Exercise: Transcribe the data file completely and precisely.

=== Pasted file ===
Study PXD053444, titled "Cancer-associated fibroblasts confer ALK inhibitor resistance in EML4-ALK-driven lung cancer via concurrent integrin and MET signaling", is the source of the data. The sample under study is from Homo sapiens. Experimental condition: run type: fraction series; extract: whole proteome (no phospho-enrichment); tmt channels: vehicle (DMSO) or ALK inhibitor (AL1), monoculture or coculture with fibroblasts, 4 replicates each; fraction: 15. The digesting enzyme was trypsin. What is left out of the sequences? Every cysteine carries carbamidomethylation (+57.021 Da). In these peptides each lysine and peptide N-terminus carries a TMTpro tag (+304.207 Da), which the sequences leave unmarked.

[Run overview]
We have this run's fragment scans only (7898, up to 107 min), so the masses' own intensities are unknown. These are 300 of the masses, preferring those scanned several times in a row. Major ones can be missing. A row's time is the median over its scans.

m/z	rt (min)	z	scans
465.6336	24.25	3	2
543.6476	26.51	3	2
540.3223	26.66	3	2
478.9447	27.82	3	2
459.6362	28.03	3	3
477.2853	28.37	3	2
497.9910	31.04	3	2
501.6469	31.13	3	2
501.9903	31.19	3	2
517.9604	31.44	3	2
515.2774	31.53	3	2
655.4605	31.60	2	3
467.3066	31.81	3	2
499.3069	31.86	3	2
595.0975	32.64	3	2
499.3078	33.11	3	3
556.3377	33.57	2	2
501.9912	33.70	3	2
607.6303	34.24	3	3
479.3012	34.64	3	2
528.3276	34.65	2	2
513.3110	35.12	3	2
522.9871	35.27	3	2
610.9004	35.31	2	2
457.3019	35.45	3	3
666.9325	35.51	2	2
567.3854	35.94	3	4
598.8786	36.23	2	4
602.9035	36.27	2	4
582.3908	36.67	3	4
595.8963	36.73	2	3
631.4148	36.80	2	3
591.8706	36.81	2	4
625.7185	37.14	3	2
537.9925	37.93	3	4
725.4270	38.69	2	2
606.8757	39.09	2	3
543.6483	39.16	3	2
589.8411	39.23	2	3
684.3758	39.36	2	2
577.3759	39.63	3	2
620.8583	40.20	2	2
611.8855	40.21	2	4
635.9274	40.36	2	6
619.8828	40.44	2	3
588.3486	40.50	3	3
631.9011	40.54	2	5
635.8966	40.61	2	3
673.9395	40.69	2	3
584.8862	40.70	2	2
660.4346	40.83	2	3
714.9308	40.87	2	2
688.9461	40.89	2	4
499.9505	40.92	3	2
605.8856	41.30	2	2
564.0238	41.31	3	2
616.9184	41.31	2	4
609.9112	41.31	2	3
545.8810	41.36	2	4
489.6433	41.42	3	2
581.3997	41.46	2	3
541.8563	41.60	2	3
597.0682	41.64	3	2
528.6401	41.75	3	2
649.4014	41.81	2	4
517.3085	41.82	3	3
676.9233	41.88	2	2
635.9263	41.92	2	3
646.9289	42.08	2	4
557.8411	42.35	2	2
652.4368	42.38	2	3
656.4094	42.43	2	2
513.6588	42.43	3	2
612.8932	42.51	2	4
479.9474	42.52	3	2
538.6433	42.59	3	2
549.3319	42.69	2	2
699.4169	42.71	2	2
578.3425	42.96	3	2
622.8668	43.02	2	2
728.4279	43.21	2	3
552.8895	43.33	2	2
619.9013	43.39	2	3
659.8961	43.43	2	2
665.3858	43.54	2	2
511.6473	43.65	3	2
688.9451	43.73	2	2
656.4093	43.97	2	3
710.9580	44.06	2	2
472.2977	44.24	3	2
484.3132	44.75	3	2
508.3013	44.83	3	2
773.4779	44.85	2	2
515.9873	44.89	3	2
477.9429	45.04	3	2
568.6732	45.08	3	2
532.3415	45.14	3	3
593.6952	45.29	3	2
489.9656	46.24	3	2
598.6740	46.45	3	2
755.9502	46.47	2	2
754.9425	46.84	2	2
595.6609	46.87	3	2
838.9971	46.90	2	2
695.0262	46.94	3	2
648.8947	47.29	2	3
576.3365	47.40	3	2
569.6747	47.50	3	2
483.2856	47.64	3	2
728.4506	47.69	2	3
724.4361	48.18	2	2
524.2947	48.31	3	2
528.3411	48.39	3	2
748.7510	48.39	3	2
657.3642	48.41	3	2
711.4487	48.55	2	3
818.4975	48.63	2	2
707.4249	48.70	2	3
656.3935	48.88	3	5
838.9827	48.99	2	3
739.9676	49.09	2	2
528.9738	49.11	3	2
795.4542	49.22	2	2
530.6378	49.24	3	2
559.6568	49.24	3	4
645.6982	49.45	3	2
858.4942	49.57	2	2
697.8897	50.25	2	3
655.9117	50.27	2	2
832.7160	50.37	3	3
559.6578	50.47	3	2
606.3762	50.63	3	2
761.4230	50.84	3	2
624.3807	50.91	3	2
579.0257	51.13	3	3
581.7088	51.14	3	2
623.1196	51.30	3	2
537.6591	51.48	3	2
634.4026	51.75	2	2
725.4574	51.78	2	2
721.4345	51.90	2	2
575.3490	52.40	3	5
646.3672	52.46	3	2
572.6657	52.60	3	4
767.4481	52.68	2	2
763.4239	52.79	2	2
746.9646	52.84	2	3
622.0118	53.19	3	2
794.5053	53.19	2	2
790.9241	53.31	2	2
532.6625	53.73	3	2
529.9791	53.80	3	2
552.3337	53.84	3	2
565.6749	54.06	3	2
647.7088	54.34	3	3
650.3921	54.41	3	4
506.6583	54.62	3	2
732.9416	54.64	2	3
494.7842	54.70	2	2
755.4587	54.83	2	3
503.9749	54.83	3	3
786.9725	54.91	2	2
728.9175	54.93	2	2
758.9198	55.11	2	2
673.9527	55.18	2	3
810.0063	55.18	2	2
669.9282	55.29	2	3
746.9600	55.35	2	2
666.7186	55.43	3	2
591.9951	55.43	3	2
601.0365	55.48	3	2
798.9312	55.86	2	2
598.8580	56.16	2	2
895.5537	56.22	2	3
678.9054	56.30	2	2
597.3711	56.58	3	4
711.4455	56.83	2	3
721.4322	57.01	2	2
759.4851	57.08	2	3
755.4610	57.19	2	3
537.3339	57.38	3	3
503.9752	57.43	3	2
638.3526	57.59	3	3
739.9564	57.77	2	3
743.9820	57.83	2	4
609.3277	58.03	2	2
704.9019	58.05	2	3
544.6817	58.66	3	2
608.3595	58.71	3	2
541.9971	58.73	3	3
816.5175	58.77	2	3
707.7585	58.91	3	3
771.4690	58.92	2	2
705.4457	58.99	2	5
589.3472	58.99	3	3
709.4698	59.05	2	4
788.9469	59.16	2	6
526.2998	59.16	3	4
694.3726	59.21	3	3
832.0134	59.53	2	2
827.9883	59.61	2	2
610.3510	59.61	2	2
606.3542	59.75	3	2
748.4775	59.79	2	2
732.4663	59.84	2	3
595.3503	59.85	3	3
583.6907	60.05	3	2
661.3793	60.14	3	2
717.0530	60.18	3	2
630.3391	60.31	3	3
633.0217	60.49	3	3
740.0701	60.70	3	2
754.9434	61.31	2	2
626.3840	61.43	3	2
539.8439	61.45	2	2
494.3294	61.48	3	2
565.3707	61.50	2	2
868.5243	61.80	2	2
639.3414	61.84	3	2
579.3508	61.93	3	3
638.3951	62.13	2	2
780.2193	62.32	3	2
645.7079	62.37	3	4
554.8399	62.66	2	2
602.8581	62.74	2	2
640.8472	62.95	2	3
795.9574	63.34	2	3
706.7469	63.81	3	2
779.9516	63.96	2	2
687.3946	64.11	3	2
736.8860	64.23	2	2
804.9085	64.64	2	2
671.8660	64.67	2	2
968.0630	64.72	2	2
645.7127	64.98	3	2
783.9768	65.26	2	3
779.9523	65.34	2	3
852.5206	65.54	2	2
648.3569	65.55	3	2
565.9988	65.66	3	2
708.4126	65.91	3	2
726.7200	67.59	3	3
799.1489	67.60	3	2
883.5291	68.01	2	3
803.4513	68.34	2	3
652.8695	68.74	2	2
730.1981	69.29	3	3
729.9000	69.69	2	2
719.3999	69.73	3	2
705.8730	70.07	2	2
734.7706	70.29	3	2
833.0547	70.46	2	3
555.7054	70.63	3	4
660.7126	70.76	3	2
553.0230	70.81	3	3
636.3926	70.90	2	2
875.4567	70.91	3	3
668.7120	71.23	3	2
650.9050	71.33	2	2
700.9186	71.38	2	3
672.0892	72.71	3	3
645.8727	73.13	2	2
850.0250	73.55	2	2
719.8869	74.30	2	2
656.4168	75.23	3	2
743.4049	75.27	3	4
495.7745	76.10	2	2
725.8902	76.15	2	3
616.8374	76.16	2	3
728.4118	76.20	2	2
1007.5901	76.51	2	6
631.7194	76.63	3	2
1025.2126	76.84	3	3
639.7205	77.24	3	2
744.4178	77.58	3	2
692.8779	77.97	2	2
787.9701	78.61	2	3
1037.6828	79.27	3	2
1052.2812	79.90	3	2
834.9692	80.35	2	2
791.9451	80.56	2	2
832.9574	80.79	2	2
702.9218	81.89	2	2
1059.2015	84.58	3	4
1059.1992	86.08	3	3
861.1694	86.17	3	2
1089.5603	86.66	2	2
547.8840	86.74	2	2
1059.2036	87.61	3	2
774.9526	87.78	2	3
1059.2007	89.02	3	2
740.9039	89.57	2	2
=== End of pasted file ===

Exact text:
Study PXD053444, titled "Cancer-associated fibroblasts confer ALK inhibitor resistance in EML4-ALK-driven lung cancer via concurrent integrin and MET signaling", is the source of the data. The sample under study is from Homo sapiens. Experimental condition: run type: fraction series; extract: whole proteome (no phospho-enrichment); tmt channels: vehicle (DMSO) or ALK inhibitor (AL1), monoculture or coculture with fibroblasts, 4 replicates each; fraction: 15. The digesting enzyme was trypsin. What is left out of the sequences? Every cysteine carries carbamidomethylation (+57.021 Da). In these peptides each lysine and peptide N-terminus carries a TMTpro tag (+304.207 Da), which the sequences leave unmarked.

[Run overview]
We have this run's fragment scans only (7898, up to 107 min), so the masses' own intensities are unknown. These are 300 of the masses, preferring those scanned several times in a row. Major ones can be missing. A row's time is the median over its scans.

m/z	rt (min)	z	scans
465.6336	24.25	3	2
543.6476	26.51	3	2
540.3223	26.66	3	2
478.9447	27.82	3	2
459.6362	28.03	3	3
477.2853	28.37	3	2
497.9910	31.04	3	2
501.6469	31.13	3	2
501.9903	31.19	3	2
517.9604	31.44	3	2
515.2774	31.53	3	2
655.4605	31.60	2	3
467.3066	31.81	3	2
499.3069	31.86	3	2
595.0975	32.64	3	2
499.3078	33.11	3	3
556.3377	33.57	2	2
501.9912	33.70	3	2
607.6303	34.24	3	3
479.3012	34.64	3	2
528.3276	34.65	2	2
513.3110	35.12	3	2
522.9871	35.27	3	2
610.9004	35.31	2	2
457.3019	35.45	3	3
666.9325	35.51	2	2
567.3854	35.94	3	4
598.8786	36.23	2	4
602.9035	36.27	2	4
582.3908	36.67	3	4
595.8963	36.73	2	3
631.4148	36.80	2	3
591.8706	36.81	2	4
625.7185	37.14	3	2
537.9925	37.93	3	4
725.4270	38.69	2	2
606.8757	39.09	2	3
543.6483	39.16	3	2
589.8411	39.23	2	3
684.3758	39.36	2	2
577.3759	39.63	3	2
620.8583	40.20	2	2
611.8855	40.21	2	4
635.9274	40.36	2	6
619.8828	40.44	2	3
588.3486	40.50	3	3
631.9011	40.54	2	5
635.8966	40.61	2	3
673.9395	40.69	2	3
584.8862	40.70	2	2
660.4346	40.83	2	3
714.9308	40.87	2	2
688.9461	40.89	2	4
499.9505	40.92	3	2
605.8856	41.30	2	2
564.0238	41.31	3	2
616.9184	41.31	2	4
609.9112	41.31	2	3
545.8810	41.36	2	4
489.6433	41.42	3	2
581.3997	41.46	2	3
541.8563	41.60	2	3
597.0682	41.64	3	2
528.6401	41.75	3	2
649.4014	41.81	2	4
517.3085	41.82	3	3
676.9233	41.88	2	2
635.9263	41.92	2	3
646.9289	42.08	2	4
557.8411	42.35	2	2
652.4368	42.38	2	3
656.4094	42.43	2	2
513.6588	42.43	3	2
612.8932	42.51	2	4
479.9474	42.52	3	2
538.6433	42.59	3	2
549.3319	42.69	2	2
699.4169	42.71	2	2
578.3425	42.96	3	2
622.8668	43.02	2	2
728.4279	43.21	2	3
552.8895	43.33	2	2
619.9013	43.39	2	3
659.8961	43.43	2	2
665.3858	43.54	2	2
511.6473	43.65	3	2
688.9451	43.73	2	2
656.4093	43.97	2	3
710.9580	44.06	2	2
472.2977	44.24	3	2
484.3132	44.75	3	2
508.3013	44.83	3	2
773.4779	44.85	2	2
515.9873	44.89	3	2
477.9429	45.04	3	2
568.6732	45.08	3	2
532.3415	45.14	3	3
593.6952	45.29	3	2
489.9656	46.24	3	2
598.6740	46.45	3	2
755.9502	46.47	2	2
754.9425	46.84	2	2
595.6609	46.87	3	2
838.9971	46.90	2	2
695.0262	46.94	3	2
648.8947	47.29	2	3
576.3365	47.40	3	2
569.6747	47.50	3	2
483.2856	47.64	3	2
728.4506	47.69	2	3
724.4361	48.18	2	2
524.2947	48.31	3	2
528.3411	48.39	3	2
748.7510	48.39	3	2
657.3642	48.41	3	2
711.4487	48.55	2	3
818.4975	48.63	2	2
707.4249	48.70	2	3
656.3935	48.88	3	5
838.9827	48.99	2	3
739.9676	49.09	2	2
528.9738	49.11	3	2
795.4542	49.22	2	2
530.6378	49.24	3	2
559.6568	49.24	3	4
645.6982	49.45	3	2
858.4942	49.57	2	2
697.8897	50.25	2	3
655.9117	50.27	2	2
832.7160	50.37	3	3
559.6578	50.47	3	2
606.3762	50.63	3	2
761.4230	50.84	3	2
624.3807	50.91	3	2
579.0257	51.13	3	3
581.7088	51.14	3	2
623.1196	51.30	3	2
537.6591	51.48	3	2
634.4026	51.75	2	2
725.4574	51.78	2	2
721.4345	51.90	2	2
575.3490	52.40	3	5
646.3672	52.46	3	2
572.6657	52.60	3	4
767.4481	52.68	2	2
763.4239	52.79	2	2
746.9646	52.84	2	3
622.0118	53.19	3	2
794.5053	53.19	2	2
790.9241	53.31	2	2
532.6625	53.73	3	2
529.9791	53.80	3	2
552.3337	53.84	3	2
565.6749	54.06	3	2
647.7088	54.34	3	3
650.3921	54.41	3	4
506.6583	54.62	3	2
732.9416	54.64	2	3
494.7842	54.70	2	2
755.4587	54.83	2	3
503.9749	54.83	3	3
786.9725	54.91	2	2
728.9175	54.93	2	2
758.9198	55.11	2	2
673.9527	55.18	2	3
810.0063	55.18	2	2
669.9282	55.29	2	3
746.9600	55.35	2	2
666.7186	55.43	3	2
591.9951	55.43	3	2
601.0365	55.48	3	2
798.9312	55.86	2	2
598.8580	56.16	2	2
895.5537	56.22	2	3
678.9054	56.30	2	2
597.3711	56.58	3	4
711.4455	56.83	2	3
721.4322	57.01	2	2
759.4851	57.08	2	3
755.4610	57.19	2	3
537.3339	57.38	3	3
503.9752	57.43	3	2
638.3526	57.59	3	3
739.9564	57.77	2	3
743.9820	57.83	2	4
609.3277	58.03	2	2
704.9019	58.05	2	3
544.6817	58.66	3	2
608.3595	58.71	3	2
541.9971	58.73	3	3
816.5175	58.77	2	3
707.7585	58.91	3	3
771.4690	58.92	2	2
705.4457	58.99	2	5
589.3472	58.99	3	3
709.4698	59.05	2	4
788.9469	59.16	2	6
526.2998	59.16	3	4
694.3726	59.21	3	3
832.0134	59.53	2	2
827.9883	59.61	2	2
610.3510	59.61	2	2
606.3542	59.75	3	2
748.4775	59.79	2	2
732.4663	59.84	2	3
595.3503	59.85	3	3
583.6907	60.05	3	2
661.3793	60.14	3	2
717.0530	60.18	3	2
630.3391	60.31	3	3
633.0217	60.49	3	3
740.0701	60.70	3	2
754.9434	61.31	2	2
626.3840	61.43	3	2
539.8439	61.45	2	2
494.3294	61.48	3	2
565.3707	61.50	2	2
868.5243	61.80	2	2
639.3414	61.84	3	2
579.3508	61.93	3	3
638.3951	62.13	2	2
780.2193	62.32	3	2
645.7079	62.37	3	4
554.8399	62.66	2	2
602.8581	62.74	2	2
640.8472	62.95	2	3
795.9574	63.34	2	3
706.7469	63.81	3	2
779.9516	63.96	2	2
687.3946	64.11	3	2
736.8860	64.23	2	2
804.9085	64.64	2	2
671.8660	64.67	2	2
968.0630	64.72	2	2
645.7127	64.98	3	2
783.9768	65.26	2	3
779.9523	65.34	2	3
852.5206	65.54	2	2
648.3569	65.55	3	2
565.9988	65.66	3	2
708.4126	65.91	3	2
726.7200	67.59	3	3
799.1489	67.60	3	2
883.5291	68.01	2	3
803.4513	68.34	2	3
652.8695	68.74	2	2
730.1981	69.29	3	3
729.9000	69.69	2	2
719.3999	69.73	3	2
705.8730	70.07	2	2
734.7706	70.29	3	2
833.0547	70.46	2	3
555.7054	70.63	3	4
660.7126	70.76	3	2
553.0230	70.81	3	3
636.3926	70.90	2	2
875.4567	70.91	3	3
668.7120	71.23	3	2
650.9050	71.33	2	2
700.9186	71.38	2	3
672.0892	72.71	3	3
645.8727	73.13	2	2
850.0250	73.55	2	2
719.8869	74.30	2	2
656.4168	75.23	3	2
743.4049	75.27	3	4
495.7745	76.10	2	2
725.8902	76.15	2	3
616.8374	76.16	2	3
728.4118	76.20	2	2
1007.5901	76.51	2	6
631.7194	76.63	3	2
1025.2126	76.84	3	3
639.7205	77.24	3	2
744.4178	77.58	3	2
692.8779	77.97	2	2
787.9701	78.61	2	3
1037.6828	79.27	3	2
1052.2812	79.90	3	2
834.9692	80.35	2	2
791.9451	80.56	2	2
832.9574	80.79	2	2
702.9218	81.89	2	2
1059.2015	84.58	3	4
1059.1992	86.08	3	3
861.1694	86.17	3	2
1089.5603	86.66	2	2
547.8840	86.74	2	2
1059.2036	87.61	3	2
774.9526	87.78	2	3
1059.2007	89.02	3	2
740.9039	89.57	2	2